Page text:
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US extends border restrictions with Canada, Mexico to July 21

The United States has agreed with Mexico and Canada to extended restrictions on non-essential travel until July 21, due to coronavirus.

The United States has decided to extend its agreement with Mexico and Canada to keep their border closed to non-essential travel until July 21 during the coronavirus pandemic.

Canadian Prime Minister Justin Trudeau said Tuesday's agreement extends the closure by another 30 days. The restrictions were announced on March 18 and were extended in April and May. Many Canadians fear a reopening.

Americans who are returning to the U.S. and Canadians who are returning to Canada are exempted from the border closure. Immediate family members of Canadians are also allowed entry into Canada, but must quarantine for 14 days.

And essential cross-border workers like healthcare professionals, airline crews and truck drivers are still permitted to cross. Truck drivers are critical as they move food and medical goods in both directions.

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Mexico’s foreign ministry said in a tweet on Tuesday that they have "agreed to extend for 30 days more restrictions on non-essential land traffic on their common border, after reviewing the development of the spread of COVID-19 in Mexico and the United States."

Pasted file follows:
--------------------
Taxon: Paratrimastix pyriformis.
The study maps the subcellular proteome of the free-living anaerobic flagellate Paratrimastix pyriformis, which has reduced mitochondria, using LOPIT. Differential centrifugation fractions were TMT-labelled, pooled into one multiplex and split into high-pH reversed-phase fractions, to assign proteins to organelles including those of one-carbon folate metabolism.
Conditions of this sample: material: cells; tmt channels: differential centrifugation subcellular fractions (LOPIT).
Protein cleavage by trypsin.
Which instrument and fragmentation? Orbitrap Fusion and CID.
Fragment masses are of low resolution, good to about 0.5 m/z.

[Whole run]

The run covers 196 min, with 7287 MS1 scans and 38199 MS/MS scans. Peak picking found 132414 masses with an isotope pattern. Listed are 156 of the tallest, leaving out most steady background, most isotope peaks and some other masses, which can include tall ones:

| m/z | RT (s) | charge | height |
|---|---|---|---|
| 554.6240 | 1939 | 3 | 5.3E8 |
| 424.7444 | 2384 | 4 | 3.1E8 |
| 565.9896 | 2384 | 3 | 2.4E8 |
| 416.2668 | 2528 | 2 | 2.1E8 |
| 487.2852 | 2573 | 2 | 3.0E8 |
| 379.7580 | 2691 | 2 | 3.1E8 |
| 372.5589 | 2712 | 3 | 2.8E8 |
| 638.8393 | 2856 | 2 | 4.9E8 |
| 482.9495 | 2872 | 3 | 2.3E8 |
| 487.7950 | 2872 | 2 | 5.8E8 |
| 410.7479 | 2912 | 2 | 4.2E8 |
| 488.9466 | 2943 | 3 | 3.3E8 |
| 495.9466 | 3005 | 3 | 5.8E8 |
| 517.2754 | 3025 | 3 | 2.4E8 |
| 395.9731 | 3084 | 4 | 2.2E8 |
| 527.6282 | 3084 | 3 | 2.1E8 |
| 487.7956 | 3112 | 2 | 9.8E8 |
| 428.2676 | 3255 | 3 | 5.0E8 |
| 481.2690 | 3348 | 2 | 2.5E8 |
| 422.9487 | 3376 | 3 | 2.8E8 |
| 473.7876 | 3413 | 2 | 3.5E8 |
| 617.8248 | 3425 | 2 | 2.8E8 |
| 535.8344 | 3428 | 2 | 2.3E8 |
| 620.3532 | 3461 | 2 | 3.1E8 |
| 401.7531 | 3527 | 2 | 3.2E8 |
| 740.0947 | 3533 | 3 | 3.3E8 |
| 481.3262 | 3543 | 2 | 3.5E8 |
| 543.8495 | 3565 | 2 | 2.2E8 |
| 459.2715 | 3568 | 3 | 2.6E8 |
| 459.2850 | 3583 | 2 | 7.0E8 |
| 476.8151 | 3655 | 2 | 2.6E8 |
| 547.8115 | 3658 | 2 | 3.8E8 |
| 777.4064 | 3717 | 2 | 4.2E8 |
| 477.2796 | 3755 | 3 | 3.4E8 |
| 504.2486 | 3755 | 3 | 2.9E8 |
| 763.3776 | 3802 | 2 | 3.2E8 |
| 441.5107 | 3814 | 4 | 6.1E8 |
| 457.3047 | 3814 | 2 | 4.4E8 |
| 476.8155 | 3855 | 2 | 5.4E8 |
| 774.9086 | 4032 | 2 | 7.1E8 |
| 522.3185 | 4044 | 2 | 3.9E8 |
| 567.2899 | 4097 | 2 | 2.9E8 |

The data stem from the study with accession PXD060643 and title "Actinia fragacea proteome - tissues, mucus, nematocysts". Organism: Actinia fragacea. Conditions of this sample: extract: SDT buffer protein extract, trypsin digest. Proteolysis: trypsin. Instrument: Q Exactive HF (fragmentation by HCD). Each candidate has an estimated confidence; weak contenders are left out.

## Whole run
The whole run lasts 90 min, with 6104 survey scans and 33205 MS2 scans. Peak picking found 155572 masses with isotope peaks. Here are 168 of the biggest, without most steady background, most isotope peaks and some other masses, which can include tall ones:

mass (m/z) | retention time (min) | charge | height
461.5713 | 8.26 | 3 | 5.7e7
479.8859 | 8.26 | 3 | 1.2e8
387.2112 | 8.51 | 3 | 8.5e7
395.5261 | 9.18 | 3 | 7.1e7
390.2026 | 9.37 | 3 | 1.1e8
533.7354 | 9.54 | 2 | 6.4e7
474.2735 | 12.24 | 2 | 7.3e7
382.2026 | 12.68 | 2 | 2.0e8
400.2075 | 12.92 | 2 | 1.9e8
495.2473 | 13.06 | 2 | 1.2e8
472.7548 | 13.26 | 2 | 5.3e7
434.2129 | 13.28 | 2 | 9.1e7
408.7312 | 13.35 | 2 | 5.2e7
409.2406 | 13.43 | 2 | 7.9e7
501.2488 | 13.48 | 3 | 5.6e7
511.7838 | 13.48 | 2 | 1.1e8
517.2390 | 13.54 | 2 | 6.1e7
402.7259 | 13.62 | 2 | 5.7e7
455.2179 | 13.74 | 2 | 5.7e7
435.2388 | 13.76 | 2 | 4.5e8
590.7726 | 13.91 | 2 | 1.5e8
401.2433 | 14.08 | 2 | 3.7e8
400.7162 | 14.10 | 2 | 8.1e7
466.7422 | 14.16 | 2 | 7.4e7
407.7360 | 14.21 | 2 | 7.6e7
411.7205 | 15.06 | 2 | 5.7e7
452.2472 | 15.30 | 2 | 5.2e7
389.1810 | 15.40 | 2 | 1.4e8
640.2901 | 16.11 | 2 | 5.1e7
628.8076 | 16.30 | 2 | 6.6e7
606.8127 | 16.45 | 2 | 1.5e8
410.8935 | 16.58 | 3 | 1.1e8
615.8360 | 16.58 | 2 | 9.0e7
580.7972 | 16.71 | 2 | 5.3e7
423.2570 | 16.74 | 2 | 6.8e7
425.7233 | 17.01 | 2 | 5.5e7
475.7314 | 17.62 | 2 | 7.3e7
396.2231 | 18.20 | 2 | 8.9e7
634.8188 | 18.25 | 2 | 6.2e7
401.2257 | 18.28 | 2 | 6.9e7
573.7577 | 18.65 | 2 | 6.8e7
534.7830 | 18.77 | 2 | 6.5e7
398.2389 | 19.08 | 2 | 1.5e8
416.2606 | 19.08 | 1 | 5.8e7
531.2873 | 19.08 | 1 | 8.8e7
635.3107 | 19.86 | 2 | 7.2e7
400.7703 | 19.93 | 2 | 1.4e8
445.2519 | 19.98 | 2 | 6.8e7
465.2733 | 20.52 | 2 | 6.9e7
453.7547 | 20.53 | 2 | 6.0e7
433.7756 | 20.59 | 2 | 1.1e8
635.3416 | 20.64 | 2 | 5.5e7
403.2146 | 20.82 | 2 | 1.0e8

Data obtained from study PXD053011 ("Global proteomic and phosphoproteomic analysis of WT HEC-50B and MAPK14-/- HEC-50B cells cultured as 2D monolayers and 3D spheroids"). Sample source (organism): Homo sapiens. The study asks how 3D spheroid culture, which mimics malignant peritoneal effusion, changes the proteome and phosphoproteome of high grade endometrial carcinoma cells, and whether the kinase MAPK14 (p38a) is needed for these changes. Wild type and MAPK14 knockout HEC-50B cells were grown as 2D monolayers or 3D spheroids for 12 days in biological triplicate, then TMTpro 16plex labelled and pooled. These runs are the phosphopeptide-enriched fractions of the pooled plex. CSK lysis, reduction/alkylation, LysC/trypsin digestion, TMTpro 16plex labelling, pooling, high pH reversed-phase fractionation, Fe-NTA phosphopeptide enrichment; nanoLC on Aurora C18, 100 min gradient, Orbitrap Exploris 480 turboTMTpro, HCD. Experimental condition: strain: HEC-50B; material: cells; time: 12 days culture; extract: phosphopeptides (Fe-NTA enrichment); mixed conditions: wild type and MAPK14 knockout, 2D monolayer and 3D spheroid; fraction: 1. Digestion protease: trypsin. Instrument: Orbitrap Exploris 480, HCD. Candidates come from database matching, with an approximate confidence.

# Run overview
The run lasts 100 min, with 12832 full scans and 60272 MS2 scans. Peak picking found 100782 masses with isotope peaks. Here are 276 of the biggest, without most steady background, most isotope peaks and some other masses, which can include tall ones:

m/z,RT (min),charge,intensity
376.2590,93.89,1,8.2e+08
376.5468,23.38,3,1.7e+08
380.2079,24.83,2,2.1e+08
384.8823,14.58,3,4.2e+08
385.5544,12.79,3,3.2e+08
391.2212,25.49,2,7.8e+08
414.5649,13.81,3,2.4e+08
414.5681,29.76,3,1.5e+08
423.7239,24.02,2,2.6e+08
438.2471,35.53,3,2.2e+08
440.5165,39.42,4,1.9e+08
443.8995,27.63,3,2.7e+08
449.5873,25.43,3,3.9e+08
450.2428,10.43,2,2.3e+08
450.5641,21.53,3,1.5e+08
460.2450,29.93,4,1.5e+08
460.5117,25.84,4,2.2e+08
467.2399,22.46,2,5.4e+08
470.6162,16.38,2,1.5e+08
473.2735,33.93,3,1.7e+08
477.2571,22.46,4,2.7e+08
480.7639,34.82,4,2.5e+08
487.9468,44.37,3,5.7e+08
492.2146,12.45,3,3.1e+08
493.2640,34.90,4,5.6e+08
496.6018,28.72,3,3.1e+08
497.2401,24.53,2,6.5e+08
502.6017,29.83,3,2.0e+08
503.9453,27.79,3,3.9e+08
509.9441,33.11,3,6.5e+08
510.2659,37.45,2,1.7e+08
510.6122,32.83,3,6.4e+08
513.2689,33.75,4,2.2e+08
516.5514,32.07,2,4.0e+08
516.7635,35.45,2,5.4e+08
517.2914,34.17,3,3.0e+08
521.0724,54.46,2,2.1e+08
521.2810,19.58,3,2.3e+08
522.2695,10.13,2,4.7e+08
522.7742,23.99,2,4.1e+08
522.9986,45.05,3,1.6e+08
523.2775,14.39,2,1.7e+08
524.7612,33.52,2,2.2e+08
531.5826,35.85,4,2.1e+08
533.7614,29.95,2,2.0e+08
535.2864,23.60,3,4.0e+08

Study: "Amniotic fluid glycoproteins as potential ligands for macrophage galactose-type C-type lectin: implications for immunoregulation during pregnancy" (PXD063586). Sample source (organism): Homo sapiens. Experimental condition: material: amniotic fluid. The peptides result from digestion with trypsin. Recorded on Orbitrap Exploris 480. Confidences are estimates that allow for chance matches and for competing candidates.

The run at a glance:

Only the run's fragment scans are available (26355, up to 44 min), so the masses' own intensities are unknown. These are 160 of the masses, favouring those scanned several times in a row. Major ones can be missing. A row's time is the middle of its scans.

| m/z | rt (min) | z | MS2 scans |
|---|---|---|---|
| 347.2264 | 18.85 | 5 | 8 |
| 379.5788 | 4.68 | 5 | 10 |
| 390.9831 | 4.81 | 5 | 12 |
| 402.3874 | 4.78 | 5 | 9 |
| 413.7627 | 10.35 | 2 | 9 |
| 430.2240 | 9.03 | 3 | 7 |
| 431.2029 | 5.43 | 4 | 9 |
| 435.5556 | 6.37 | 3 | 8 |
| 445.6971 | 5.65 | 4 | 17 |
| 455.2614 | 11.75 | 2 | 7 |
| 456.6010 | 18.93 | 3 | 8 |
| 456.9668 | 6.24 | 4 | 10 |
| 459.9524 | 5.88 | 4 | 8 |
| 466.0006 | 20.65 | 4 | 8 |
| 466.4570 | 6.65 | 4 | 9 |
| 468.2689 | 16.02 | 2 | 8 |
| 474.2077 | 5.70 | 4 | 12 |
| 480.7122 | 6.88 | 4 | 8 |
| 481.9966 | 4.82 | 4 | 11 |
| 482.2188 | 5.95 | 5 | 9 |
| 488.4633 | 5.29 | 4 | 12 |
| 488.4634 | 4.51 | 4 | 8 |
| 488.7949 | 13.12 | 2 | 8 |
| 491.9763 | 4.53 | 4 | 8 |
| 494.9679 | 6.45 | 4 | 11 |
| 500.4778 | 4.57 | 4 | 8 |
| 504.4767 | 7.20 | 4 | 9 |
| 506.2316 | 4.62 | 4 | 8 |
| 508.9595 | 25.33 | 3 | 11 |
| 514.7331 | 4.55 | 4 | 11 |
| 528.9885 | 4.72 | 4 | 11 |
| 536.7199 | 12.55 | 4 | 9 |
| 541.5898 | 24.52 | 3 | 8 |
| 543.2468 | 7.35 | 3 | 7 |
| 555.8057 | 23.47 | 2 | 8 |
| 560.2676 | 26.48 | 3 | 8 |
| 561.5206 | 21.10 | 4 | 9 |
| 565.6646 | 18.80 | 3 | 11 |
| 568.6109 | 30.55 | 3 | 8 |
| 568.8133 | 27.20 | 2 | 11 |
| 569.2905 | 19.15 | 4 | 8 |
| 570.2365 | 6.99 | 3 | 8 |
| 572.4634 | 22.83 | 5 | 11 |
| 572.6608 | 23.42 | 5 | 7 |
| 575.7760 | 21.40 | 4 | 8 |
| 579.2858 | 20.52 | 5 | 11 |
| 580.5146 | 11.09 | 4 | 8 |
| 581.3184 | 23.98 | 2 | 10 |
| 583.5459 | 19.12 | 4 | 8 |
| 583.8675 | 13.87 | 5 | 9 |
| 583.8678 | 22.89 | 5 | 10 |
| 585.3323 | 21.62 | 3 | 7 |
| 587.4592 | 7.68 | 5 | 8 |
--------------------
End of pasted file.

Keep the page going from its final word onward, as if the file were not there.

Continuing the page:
It added that the restrictions will have the same terms that were set when the implementation was made on March 21.

Canada sends 75% of its exports to the U.S. and about 18% of American exports go to Canada. The U.S.-Canada border is the world’s longest between two nations.

Trudeau said he is open to a Canadian city hosting National Hockey League games if if local health officials agree with it. The league plans to have training camps open in July and to play games without spectators in a couple of cities in late July or August.

“Canada is open to it so long as it is OK by the local health authorities,” he said.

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